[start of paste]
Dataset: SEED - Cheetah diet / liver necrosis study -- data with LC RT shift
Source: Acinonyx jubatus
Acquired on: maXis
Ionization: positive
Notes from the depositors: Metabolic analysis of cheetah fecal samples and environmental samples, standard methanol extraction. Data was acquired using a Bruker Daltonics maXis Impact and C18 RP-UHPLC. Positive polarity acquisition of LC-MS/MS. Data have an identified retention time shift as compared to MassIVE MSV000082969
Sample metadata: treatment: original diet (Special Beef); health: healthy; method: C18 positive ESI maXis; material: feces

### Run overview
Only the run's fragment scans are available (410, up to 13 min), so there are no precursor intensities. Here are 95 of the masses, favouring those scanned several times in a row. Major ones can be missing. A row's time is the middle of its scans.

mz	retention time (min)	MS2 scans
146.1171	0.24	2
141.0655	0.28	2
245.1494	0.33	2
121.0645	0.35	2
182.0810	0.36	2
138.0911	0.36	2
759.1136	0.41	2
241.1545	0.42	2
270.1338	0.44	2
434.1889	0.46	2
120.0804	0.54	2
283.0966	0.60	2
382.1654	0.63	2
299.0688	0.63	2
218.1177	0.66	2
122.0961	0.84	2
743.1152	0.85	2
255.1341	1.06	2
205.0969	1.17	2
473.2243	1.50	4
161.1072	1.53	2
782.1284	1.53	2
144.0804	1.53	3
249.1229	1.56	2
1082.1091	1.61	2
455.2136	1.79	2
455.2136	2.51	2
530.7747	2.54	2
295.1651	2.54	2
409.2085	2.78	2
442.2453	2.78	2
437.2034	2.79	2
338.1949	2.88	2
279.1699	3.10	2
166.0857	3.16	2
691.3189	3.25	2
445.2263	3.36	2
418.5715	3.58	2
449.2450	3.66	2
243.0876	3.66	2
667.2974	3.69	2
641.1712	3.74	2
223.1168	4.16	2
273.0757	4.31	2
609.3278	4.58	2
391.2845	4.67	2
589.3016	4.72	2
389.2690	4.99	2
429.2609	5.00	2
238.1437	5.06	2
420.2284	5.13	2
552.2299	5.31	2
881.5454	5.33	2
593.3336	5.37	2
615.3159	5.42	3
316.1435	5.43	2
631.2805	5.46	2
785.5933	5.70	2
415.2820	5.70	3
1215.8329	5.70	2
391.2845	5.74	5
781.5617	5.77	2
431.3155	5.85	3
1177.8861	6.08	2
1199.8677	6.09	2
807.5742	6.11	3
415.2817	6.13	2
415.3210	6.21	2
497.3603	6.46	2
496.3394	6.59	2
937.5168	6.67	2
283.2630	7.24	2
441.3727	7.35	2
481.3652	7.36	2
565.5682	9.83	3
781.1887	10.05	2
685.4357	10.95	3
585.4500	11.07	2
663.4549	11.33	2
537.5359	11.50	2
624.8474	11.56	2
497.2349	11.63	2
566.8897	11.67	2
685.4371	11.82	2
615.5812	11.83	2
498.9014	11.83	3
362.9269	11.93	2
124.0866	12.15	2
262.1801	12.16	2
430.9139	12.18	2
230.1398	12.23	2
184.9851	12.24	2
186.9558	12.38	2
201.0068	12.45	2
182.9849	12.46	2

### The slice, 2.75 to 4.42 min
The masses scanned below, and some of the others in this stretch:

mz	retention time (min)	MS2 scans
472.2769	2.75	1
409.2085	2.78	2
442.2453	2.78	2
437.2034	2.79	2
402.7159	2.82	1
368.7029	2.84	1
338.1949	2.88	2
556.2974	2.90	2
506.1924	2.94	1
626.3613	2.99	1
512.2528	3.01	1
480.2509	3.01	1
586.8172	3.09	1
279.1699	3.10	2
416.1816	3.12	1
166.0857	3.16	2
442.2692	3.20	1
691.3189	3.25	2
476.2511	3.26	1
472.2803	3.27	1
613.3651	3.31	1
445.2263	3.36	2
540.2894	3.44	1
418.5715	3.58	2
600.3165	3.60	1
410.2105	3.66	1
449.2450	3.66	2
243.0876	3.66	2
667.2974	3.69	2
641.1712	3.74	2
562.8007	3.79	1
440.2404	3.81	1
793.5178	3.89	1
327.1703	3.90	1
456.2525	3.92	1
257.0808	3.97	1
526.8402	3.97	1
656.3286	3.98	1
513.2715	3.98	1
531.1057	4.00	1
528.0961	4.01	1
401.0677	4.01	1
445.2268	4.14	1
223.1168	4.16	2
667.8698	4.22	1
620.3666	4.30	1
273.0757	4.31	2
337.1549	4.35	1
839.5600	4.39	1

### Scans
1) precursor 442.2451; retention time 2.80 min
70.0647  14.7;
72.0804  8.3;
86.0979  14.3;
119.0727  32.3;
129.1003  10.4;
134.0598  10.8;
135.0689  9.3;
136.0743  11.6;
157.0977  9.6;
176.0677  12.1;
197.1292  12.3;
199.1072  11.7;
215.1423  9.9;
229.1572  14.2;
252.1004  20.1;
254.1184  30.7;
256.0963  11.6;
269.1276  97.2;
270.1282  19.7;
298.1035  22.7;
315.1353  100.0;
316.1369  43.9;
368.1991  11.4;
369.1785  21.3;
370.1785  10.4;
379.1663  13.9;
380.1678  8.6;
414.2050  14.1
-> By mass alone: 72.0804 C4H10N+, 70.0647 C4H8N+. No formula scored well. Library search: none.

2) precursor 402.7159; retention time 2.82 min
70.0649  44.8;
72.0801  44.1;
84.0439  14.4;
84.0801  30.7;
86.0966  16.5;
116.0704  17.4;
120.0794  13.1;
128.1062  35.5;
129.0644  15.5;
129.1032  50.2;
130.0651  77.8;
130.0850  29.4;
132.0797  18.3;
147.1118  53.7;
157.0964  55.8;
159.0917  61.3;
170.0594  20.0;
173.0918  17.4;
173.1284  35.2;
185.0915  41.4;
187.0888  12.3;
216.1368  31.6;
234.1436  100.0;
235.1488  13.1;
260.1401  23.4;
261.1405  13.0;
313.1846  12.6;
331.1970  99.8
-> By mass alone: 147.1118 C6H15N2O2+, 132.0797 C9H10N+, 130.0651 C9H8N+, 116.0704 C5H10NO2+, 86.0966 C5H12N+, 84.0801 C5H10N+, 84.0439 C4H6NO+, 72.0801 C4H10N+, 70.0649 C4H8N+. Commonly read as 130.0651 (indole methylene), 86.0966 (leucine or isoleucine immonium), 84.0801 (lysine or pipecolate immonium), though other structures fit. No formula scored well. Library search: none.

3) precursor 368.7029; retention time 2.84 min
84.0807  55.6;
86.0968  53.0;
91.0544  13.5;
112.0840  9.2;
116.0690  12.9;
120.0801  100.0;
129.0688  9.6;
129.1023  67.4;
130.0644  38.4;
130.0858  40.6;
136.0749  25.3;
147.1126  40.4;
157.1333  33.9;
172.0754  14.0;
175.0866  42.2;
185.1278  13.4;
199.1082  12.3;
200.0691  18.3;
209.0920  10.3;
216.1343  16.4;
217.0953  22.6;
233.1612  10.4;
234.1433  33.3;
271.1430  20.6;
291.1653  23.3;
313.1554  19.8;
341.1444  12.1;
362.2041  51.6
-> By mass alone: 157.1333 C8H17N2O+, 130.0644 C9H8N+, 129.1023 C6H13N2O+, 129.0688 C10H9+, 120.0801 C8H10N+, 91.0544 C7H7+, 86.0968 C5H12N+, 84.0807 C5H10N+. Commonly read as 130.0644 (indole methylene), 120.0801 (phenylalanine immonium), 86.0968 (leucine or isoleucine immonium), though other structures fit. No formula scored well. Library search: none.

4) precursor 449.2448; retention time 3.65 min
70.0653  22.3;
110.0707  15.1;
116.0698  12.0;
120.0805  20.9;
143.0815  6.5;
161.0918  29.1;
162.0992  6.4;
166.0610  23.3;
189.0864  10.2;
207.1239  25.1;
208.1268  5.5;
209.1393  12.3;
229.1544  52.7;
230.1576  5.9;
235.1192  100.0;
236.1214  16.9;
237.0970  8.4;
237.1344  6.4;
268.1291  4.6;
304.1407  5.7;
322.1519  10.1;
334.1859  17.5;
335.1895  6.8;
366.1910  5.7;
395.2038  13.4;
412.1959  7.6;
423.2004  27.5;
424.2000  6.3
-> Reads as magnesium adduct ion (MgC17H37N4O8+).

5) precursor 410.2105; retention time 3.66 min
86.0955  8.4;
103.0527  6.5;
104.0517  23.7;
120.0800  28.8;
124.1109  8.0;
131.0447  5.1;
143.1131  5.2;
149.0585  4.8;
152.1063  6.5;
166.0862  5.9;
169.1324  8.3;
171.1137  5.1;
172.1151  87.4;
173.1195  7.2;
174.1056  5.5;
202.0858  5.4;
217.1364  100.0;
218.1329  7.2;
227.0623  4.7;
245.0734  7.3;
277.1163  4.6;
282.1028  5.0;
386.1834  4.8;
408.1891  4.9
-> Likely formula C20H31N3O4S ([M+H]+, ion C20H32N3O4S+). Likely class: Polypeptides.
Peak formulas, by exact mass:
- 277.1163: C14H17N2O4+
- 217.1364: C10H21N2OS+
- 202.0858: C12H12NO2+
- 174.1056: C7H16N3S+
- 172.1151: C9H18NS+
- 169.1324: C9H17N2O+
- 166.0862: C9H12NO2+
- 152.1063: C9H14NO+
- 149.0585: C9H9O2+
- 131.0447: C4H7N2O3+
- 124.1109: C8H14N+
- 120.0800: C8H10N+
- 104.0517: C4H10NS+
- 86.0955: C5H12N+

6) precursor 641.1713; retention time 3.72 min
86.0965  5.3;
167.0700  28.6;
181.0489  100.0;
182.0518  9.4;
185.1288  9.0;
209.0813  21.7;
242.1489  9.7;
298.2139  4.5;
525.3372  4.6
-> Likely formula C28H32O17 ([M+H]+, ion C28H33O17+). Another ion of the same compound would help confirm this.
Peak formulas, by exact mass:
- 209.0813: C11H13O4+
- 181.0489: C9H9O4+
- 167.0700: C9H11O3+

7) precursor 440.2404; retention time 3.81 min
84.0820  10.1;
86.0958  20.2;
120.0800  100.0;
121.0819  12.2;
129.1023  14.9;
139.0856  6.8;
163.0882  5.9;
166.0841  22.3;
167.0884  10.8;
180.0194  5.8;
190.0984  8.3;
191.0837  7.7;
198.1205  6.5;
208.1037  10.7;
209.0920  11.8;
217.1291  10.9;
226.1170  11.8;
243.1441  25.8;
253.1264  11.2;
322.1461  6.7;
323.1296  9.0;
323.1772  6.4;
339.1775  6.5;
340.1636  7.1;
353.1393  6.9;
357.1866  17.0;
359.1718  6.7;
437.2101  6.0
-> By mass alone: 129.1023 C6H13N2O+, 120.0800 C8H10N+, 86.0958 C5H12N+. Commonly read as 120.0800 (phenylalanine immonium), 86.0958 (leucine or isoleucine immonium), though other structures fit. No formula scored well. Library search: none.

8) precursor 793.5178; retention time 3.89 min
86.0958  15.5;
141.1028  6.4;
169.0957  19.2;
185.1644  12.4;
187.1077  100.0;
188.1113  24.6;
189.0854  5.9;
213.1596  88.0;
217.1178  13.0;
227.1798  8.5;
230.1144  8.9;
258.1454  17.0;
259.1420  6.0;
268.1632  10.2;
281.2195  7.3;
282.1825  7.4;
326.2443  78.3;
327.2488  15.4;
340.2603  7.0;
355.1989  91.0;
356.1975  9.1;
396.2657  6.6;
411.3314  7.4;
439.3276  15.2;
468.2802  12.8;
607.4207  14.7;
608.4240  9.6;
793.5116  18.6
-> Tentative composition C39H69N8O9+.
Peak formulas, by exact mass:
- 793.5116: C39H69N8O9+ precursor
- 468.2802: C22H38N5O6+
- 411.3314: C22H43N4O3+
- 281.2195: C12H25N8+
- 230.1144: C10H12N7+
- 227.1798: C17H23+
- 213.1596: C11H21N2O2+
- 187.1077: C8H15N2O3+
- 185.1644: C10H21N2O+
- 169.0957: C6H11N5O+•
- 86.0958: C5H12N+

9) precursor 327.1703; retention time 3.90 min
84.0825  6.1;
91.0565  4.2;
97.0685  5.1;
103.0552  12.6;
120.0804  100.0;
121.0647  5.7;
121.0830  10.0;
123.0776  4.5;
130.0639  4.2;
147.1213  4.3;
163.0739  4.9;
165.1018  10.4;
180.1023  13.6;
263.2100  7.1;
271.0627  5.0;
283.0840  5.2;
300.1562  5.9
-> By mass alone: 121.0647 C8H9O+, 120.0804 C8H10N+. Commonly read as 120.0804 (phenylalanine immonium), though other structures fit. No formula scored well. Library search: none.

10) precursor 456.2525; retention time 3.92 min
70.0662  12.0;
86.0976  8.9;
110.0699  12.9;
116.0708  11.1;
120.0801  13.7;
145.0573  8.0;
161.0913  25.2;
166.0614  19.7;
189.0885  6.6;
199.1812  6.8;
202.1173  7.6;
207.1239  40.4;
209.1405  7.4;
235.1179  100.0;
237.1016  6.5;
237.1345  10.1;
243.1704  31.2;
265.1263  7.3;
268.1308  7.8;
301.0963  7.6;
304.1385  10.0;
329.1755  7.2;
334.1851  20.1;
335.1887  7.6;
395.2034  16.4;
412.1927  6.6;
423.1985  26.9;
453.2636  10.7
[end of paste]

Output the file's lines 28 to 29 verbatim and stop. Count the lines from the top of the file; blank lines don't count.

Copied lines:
205.0969	1.17	2
473.2243	1.50	4